Monday, May 7, 2012

Standing Rib Roast

Hey everyone,

Last saturday Wil and I celebrated our anniversary...or better anniversaries! Three years ago Wil stepped into the bar where I used to work at this point. That's how we met... And last year around the same time Wil proposed to me in the most beautiful vineyard in France.

Le feast

We still had a bottle of wine of this particular vineyard, a 2007 "Chateau la Nerthe" from Chateau-Neuf Du Pape, as well as a bottle of the vineyard we went after the proposal "Domaine Le Pointu", a family business run in its third generation with really good wine and the nicest and most generous people.

Les wines

We decided that this would be the perfect day to empty these two very special bottles, and what better than to pair them with a giant standing Rib Roast/Cote Du Boeuf, seared on the barbecue and finished in the oven until medium rare?

Le meat

We went to our favorite market place butcher here in Berlin, Prenzlauer Berg, and asked him to dry-age around 2 kilos of rib eye for 4 weeks.
When we picked it up a couple of weeks later it turned out to  be "slightly" more than 2 kilos and we went home with a dinosauresque monster piece of 2.7 kg/ 6 lbs of beautifully aged meat for 32.50€ (!!!).

Here is the proof: it was HUGE!

Back home we unpacked the rib-roast and let it reach room temperature. We seasoned it with a spice rub of olive oil, smoked paprika powder, shanghai pepper, thyme and salt.

Smoked sweet paprika: my new favorite spice for all kinds of dishes and any kind of meat!

Before firing up the barbecue (with charcoal for more heat!)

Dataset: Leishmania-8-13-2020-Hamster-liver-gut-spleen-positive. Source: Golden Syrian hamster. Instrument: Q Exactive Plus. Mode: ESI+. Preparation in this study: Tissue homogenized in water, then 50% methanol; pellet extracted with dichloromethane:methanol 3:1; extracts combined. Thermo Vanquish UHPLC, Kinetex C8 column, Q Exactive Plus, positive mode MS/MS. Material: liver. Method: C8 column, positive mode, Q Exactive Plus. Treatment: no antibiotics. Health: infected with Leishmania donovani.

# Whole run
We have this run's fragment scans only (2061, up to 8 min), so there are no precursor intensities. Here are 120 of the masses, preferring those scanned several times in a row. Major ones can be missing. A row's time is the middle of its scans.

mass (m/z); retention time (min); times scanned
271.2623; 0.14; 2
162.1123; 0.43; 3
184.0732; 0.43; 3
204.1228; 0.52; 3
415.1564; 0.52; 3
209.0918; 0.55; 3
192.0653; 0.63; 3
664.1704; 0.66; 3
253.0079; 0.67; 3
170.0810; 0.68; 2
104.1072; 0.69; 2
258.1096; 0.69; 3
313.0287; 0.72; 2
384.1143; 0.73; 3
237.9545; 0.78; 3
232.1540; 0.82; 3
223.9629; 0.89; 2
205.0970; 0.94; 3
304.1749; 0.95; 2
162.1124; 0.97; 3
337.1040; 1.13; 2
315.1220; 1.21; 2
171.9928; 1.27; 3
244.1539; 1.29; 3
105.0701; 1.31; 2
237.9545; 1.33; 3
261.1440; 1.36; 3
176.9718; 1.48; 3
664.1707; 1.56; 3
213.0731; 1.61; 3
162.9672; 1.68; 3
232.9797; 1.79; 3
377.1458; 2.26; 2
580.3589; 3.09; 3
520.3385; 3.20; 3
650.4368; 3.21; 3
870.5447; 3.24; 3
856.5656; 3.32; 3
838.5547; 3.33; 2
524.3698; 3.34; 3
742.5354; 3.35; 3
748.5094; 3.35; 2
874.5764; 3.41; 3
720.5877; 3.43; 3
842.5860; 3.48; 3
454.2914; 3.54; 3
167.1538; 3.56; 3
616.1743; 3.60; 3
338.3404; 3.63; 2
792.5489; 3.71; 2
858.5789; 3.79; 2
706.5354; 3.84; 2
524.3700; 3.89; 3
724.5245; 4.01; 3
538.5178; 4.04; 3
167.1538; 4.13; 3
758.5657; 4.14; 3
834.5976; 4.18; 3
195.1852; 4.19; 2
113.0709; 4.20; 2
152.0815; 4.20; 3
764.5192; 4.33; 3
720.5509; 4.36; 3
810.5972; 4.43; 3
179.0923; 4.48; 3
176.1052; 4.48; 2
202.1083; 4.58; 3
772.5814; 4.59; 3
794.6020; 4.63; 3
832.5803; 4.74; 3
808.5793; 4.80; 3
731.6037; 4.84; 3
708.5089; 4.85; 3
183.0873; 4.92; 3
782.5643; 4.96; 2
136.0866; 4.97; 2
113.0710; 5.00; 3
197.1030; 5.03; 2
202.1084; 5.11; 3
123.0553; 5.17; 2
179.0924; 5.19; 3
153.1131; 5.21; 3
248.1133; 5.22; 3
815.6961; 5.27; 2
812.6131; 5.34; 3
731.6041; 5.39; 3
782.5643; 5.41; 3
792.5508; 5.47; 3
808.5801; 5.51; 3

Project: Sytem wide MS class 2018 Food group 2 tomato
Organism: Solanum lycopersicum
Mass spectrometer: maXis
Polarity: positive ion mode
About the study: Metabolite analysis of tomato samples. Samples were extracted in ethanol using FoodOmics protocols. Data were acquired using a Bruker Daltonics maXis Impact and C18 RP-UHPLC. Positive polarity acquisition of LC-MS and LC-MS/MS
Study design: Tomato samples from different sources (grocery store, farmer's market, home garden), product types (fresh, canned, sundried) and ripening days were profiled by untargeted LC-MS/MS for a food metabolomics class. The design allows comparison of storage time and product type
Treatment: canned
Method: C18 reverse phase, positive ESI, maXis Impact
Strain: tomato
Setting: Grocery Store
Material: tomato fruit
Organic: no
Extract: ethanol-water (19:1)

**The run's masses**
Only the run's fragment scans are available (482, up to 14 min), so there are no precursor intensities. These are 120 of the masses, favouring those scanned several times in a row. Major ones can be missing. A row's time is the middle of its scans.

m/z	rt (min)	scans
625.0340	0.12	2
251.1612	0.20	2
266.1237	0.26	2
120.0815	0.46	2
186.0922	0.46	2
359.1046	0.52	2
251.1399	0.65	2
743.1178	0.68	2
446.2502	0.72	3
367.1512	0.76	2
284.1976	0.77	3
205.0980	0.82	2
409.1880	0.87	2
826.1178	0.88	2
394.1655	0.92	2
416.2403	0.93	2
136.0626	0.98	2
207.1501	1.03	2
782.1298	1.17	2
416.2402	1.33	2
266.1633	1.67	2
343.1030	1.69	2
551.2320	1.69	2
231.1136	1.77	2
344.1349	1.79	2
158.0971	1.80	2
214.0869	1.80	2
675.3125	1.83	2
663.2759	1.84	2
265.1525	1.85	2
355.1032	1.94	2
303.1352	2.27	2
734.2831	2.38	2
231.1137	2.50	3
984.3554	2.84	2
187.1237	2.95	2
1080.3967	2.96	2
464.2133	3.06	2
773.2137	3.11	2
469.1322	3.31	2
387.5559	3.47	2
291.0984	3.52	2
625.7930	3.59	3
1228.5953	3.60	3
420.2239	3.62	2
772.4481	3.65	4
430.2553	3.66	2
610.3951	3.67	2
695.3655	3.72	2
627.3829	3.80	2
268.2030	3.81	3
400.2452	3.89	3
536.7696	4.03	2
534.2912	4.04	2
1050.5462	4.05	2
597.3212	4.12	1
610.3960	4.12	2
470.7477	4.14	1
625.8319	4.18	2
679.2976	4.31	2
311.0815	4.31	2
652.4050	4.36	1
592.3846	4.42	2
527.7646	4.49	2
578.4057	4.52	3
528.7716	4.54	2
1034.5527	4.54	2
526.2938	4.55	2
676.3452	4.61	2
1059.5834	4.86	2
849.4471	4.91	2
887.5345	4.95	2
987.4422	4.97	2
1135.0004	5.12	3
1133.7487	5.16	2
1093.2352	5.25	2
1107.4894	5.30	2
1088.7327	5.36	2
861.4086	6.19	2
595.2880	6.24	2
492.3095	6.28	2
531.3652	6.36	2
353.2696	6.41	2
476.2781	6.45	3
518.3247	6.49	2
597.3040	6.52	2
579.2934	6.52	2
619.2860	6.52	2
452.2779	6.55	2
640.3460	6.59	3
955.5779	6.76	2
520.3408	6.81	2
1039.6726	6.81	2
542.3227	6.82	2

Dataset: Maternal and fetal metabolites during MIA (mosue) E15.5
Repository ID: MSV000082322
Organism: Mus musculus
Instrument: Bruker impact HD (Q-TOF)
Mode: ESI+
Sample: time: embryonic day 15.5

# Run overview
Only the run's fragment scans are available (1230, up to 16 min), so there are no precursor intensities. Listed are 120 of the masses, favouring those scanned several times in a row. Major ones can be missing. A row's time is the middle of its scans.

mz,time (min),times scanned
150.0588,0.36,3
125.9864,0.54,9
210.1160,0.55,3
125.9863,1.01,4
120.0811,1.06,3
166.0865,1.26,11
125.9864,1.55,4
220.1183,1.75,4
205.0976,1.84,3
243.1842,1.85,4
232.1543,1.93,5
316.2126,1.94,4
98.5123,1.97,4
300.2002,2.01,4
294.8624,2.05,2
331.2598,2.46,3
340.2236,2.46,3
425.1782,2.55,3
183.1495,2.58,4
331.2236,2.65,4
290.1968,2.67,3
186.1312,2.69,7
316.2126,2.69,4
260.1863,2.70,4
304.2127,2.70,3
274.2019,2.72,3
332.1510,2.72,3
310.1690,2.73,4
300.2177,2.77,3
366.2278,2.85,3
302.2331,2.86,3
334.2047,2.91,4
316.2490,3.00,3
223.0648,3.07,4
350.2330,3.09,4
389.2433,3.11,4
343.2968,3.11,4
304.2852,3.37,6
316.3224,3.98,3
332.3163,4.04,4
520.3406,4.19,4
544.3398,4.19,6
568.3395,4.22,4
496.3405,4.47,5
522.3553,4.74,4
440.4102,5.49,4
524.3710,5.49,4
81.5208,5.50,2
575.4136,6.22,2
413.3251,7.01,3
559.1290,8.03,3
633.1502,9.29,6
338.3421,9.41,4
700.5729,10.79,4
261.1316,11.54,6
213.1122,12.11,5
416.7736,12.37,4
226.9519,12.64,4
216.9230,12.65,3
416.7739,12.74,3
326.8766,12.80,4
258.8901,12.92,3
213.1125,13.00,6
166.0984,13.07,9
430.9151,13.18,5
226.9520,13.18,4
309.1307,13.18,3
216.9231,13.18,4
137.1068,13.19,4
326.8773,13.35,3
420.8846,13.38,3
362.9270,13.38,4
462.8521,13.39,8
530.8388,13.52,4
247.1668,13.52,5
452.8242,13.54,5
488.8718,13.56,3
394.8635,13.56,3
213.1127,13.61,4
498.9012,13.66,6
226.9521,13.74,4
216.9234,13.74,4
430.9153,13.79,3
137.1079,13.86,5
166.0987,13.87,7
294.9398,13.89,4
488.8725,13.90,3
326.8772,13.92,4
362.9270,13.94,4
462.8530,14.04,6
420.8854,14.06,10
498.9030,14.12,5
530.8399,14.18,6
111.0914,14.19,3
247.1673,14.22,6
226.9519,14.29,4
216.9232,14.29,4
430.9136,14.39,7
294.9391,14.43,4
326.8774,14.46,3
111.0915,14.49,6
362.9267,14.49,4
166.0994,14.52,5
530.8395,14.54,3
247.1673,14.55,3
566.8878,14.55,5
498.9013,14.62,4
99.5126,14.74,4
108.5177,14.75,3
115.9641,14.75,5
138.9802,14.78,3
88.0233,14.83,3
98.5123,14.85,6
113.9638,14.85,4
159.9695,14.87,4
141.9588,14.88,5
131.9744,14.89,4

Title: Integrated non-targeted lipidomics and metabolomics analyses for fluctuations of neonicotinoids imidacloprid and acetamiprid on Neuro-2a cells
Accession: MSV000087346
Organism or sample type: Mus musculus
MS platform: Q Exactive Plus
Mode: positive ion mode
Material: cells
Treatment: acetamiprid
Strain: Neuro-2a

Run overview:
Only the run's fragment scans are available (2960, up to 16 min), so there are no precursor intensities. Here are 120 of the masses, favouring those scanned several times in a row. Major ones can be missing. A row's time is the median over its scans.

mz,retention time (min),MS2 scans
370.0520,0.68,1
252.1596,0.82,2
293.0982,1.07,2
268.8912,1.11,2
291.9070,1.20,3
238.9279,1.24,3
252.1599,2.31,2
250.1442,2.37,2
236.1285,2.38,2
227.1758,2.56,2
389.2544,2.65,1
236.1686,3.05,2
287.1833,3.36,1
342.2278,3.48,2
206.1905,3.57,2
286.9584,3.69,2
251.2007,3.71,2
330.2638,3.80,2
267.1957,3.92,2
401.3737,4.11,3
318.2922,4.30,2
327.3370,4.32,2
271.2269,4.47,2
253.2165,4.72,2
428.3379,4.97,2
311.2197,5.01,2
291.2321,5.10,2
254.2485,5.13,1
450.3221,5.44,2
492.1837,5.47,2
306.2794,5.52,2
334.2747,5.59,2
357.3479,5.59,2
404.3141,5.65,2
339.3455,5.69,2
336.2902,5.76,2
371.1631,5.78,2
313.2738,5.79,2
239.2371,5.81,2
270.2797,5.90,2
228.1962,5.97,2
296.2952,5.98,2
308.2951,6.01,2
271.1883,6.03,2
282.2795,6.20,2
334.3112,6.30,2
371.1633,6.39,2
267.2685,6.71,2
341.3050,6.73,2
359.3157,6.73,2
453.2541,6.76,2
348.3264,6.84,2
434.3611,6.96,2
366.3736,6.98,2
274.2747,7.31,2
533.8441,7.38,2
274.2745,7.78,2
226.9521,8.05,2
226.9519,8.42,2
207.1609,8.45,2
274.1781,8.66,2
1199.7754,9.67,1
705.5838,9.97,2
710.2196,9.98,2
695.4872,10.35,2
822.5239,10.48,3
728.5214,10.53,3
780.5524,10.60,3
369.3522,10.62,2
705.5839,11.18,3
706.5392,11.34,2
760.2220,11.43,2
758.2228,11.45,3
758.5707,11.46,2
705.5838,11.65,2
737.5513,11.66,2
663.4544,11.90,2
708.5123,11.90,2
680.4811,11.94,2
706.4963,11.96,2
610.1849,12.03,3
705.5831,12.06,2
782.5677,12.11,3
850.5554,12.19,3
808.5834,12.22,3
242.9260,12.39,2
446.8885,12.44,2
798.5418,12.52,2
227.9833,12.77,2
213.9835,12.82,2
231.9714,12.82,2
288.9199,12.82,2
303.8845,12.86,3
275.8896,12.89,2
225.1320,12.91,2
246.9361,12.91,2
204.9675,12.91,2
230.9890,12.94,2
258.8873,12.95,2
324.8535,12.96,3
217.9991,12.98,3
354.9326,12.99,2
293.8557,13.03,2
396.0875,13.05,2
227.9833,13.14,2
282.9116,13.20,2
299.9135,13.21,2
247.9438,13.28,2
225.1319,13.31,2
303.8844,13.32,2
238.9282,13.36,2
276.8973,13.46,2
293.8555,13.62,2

we opened the wine bottles to allow the wine to breathe.
Once the barbecue was hot enough, we seared the rib-eye for 3-4 minutes each side.

We tied the roast with some strings to prevent it from bending while searing.
After that we placed the roast in a deep pan, bones facing down with the whole roast standing up, so that the heat could get everywhere evenly.  We surrounded it by some rosemary twigs, garlic cloves and butter cubes and cooked it for another 1 hour and 15 minutes at around 130°-150°C.

Wurst Cook Ever with our (now) standing rib roast!

Unfortunately that's the lowest our gas oven gets. If you can cook it at a lower temperature, go ahead. 
It'll take longer, probably two to three hours, depending on the temperature of course. 
But it will be even more tender.
A meat thermometer definitely is a good investment here.

meat thermometer...

For medium-rare the temperature in the center needs to be at 55-60°C. Therefore once the meat reaches 50-52° (rare), pull it out, wrap it in aluminium foil and let it rest for around 10 minutes. While resting more heat will get inside the beef which in the end will heat it up a few more degrees to turn it medium-rare.

Most of the weight comes from the giant bone...
Just like the fat, the bone adds some really nice flavors, especially when barbecued.

Look at how juicy, tender and pink it is! Nom nom...
The white stuff is connective tissue. 
Unfortunately Rib-roasts have a fair bit of that chewy stuff. Just cut it out. 
You don't want to eat that...

By adding a bit of wine to the drippings and reducing them over heat we made a nicely rich sauce to serve together with the sliced meat.

the meat served with some caprese salad

The roast had a nice beefy flavor and tasted delicious. It was really tender and juicy and the two wines (grenache, syrah) were a perfect fit, as well!

Dry-aging for four weeks instead of two or three definitely makes a difference. The longer the meat ages the more water it loses and the more the flavors can concentrate.
Some even swear by dry aging beef for six weeks to get the maximum flavor out of it.

We drank all the wine, but still have plenty of leftover roast for sandwiches...


1. I don't fully agree with the common idea to not salt the meat before cooking. I think it really depends on the kind of meat. Thin steaks and lean filets, ok, don't salt them, or at least not that much. 
But if it is a thick piece and/or the meat has some fat, don't worry about that. 
The fat will prevent it from drying out.

2. I also prefer to rub the meat with spices and herbs before searing. That way the spices have the chance to soak a little bit into the meat. I also really really like the slightly burnt flavor, that this creates...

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